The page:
IN A city with the highest concentration of listed buildings outside London, Oxford’s built environment can be a contentious issue.
Despite high profile rows and judicial reviews, the city councillor responsible for development said he has enjoyed the role.
Labour’s Colin Cook, pictured, be replaced next week after failing to be re-elected to Oxford City Council’s executive board. He has been board member for city development for 10 years.
The council makes most decisions on planning applications, from new conservatories to supermarkets and major new estates.
Those decisions are taken by officers or, for larger applications, a committee of councillors with Mr Cook setting the overall strategy.
He said: “I have very much enjoyed it for the most part but I will also enjoy carrying on with my work on the planning and licensing committees as well as doing more work in my ward.”
His work has inevitably led to tensions with some residents as the council backs thousands new homes to tackle Oxford’s sky-high property prices.
Mr Cook has overseen the core strategy and Northern Gateway north of Wolvercote, a science park and 200 homes. The Jericho and Osney councillor has also overseen approval of the 900-home Barton Park scheme, to start next year.
He has lobbied for a review of Oxford’s tightly constrained Green Belt, an issue brought into sharp focus given recent changes to housing targets.
Councils were ordered to rethink numbers by the Government and a March study doubled the number needed in Oxfordshire to 100,000. In Oxford, 8,000 new homes envisaged by 2026 has been raised to 28,000.
The council said this cannot be achieved within its boundaries, constrained by Green Belt.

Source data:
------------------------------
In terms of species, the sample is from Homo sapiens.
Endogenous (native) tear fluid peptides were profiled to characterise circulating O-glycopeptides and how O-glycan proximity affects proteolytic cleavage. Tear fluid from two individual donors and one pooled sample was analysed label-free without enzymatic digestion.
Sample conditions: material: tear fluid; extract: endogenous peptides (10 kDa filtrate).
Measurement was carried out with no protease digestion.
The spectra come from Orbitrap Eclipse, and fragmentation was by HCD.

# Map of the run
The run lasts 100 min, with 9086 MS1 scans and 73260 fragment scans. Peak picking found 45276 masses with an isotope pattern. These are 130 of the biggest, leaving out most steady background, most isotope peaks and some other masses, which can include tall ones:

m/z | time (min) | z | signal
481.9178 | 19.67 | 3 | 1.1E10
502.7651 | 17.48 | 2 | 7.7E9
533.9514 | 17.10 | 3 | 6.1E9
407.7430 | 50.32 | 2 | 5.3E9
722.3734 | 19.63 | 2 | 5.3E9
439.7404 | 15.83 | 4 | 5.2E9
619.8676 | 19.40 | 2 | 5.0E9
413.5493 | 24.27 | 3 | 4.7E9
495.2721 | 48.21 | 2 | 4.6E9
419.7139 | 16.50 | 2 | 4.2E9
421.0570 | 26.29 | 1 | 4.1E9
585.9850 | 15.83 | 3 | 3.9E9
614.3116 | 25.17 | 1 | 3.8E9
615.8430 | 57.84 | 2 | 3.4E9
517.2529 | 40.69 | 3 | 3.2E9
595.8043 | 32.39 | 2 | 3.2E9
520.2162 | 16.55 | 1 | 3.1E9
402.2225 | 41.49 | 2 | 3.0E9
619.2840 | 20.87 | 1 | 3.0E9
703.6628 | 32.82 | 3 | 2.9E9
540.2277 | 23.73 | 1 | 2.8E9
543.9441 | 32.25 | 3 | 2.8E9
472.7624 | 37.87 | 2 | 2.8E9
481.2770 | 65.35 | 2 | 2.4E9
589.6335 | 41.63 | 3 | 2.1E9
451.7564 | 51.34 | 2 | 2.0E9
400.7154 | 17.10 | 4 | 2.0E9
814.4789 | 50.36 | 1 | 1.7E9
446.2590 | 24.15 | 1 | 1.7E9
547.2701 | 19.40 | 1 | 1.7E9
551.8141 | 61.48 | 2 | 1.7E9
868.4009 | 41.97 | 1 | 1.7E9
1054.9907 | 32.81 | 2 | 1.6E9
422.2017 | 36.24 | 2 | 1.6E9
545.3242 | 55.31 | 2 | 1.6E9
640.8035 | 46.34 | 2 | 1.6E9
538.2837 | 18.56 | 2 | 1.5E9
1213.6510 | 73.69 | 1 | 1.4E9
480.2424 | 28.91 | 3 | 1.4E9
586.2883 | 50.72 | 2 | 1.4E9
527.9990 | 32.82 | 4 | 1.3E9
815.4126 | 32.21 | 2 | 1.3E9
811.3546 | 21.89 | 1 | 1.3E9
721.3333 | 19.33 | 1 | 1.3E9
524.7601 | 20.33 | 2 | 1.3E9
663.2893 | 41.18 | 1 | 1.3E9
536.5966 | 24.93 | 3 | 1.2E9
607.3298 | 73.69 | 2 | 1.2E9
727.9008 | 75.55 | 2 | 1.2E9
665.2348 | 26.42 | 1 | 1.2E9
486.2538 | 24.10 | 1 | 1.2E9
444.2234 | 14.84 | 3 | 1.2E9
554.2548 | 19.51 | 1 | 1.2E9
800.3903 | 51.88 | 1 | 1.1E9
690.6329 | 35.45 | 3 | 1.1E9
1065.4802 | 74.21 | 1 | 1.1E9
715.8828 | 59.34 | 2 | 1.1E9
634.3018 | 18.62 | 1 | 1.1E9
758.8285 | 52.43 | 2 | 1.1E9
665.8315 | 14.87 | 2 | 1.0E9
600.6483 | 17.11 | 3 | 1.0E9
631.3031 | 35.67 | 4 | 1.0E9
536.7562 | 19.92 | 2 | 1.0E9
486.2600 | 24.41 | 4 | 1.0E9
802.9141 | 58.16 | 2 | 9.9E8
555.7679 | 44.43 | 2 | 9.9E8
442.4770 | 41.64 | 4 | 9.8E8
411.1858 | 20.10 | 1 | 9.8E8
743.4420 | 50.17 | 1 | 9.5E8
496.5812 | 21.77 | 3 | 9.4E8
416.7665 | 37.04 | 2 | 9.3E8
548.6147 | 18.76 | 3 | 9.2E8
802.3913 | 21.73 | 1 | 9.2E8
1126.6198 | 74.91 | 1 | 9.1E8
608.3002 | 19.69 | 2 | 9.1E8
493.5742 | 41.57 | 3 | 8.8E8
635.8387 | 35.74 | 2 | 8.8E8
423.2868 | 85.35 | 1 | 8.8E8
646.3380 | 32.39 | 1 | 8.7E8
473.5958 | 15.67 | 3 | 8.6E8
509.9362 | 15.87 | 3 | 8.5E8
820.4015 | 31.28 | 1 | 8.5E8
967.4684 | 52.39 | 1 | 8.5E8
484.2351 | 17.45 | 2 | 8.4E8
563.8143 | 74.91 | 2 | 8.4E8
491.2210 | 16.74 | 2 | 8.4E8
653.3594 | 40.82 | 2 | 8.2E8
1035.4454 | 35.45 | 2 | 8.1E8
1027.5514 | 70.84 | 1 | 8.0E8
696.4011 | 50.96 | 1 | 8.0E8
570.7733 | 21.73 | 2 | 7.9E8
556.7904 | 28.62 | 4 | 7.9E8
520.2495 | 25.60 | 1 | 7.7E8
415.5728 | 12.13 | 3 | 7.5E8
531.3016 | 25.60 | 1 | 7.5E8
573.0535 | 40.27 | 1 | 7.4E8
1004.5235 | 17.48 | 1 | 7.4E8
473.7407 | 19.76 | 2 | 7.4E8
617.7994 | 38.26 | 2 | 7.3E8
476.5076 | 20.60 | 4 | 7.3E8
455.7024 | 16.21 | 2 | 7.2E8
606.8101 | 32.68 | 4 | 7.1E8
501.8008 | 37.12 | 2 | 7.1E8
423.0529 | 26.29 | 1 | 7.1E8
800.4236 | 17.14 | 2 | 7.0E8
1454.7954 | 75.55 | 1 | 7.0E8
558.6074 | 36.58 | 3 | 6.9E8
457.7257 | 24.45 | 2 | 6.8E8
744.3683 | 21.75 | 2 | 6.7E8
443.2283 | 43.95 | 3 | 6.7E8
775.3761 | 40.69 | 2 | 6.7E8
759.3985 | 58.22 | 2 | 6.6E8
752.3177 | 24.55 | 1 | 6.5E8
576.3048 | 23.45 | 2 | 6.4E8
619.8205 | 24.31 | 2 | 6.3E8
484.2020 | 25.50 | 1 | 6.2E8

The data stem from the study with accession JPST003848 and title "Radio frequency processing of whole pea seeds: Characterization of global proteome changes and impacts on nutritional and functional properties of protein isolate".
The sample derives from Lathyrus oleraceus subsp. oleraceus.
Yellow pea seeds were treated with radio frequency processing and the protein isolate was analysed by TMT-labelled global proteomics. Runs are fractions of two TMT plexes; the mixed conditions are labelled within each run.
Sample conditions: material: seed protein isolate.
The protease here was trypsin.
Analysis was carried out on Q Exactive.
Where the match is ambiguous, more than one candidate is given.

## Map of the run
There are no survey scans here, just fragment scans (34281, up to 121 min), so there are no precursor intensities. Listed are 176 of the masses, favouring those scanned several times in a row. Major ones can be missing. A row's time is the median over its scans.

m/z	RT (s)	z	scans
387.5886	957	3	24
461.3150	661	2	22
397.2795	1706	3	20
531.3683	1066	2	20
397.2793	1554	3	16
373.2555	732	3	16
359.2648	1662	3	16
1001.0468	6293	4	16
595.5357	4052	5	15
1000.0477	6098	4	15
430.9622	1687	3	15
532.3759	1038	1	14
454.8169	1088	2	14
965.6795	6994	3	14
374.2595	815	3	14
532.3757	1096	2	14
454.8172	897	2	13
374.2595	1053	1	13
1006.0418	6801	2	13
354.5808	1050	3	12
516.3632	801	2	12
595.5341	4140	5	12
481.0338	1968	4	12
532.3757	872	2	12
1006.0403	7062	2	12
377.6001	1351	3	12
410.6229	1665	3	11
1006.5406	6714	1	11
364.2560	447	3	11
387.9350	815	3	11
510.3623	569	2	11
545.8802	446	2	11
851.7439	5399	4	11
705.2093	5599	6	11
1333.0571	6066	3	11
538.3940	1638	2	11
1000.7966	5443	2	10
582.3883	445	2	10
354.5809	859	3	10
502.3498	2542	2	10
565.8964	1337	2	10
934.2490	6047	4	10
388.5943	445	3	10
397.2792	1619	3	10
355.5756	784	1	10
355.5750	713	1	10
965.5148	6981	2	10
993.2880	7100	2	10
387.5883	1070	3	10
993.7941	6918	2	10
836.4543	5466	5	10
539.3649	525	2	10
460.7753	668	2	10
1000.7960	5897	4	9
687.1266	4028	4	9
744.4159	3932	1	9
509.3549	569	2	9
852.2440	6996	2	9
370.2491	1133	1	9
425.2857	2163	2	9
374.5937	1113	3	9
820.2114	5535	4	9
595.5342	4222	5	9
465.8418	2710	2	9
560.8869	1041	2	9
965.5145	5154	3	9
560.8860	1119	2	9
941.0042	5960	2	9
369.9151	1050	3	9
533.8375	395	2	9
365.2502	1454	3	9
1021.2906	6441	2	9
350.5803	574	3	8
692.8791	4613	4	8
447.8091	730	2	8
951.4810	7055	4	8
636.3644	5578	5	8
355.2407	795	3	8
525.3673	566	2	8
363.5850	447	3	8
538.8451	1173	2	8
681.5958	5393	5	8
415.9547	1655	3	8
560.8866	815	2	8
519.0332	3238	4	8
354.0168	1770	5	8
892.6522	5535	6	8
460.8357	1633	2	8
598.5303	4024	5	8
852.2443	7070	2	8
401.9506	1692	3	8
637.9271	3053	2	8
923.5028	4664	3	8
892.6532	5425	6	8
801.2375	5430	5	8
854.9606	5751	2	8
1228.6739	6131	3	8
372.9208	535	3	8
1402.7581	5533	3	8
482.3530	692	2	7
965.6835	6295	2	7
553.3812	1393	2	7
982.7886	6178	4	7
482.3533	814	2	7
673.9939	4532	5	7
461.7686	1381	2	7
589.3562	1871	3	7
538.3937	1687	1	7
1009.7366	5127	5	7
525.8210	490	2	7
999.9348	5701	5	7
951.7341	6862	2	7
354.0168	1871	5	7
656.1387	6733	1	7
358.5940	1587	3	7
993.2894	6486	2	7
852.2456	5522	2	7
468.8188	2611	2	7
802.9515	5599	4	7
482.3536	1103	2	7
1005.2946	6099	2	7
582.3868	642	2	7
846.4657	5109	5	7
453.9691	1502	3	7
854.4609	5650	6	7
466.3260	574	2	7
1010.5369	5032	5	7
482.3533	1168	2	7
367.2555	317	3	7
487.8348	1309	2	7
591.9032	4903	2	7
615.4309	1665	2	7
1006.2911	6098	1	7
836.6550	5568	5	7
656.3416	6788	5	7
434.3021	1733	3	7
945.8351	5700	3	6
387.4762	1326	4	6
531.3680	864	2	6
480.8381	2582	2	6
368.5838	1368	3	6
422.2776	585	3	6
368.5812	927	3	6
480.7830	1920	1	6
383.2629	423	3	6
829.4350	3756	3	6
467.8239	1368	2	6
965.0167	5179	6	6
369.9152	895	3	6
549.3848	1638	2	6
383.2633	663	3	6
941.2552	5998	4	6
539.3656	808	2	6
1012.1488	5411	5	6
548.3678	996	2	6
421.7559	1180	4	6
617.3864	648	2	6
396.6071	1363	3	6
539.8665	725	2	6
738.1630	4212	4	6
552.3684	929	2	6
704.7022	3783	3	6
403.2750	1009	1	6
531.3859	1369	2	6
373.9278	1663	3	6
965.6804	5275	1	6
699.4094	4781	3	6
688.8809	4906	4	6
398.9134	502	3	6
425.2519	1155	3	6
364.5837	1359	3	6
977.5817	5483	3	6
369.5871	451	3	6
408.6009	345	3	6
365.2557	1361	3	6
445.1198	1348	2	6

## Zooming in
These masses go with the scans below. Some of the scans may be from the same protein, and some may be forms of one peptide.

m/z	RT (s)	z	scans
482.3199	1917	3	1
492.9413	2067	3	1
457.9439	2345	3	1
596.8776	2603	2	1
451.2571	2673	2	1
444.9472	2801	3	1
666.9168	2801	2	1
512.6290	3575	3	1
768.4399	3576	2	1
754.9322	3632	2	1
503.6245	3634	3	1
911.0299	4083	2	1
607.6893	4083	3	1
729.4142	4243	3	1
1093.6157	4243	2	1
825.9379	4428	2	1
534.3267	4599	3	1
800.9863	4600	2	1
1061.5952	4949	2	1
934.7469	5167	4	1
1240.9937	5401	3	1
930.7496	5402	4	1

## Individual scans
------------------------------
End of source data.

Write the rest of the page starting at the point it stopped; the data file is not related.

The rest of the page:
Mr Cook, who lives in Riverside Road, West Oxford, said: “Most people don’t like change, but for a city to grow and prosper it does need to change.
“I think Oxford will achieve that but by a process of evolution not revolution. The areas we are looking at for housing consist of less than a single per cent of the entire Green Belt.”
Notable controversies in his tenure include Oxford University’s student flats in Roger Dudman Way, West Oxford, which opened last year.
Campaigners said the flats block the view of the city’s “dreaming spires” from Port Meadow but lost a judicial review.
The university has ordered an environmental impact assessment to gauge its impact.
Mr Cook said: “I look forward to seeing this progress and the mitigation that the university is proposing come to fruition.”
But he said the building he most regretted being approved was the 19.75m-tall Newsquest printing press in Osney Mead, home to the Oxford Mail, approved in 2007.
Mr Cook, a chief technician at Oxford University, said: “That was my biggest mistake, and I’m happy to admit it.”
Oxford Preservation Trust director Debbie Dance said: “He has overseen an awful lot of changes in Oxford, some for the good and some for the bad, but you can’t say he hasn’t worked hard at it.”
COLIN Cook will officially cease to be responsible for Oxford’s planning policy on Monday, when the new executive board is approved at annual council.
His fellow Labour councillors did not re-elect him to the executive board following last month’s local elections. He will be replaced by the city council’s leader Bob Price, who will take over the planning portfolio along with economic development and corporate strategy.
The annual council meeting will take place in the Town Hall at 4pm.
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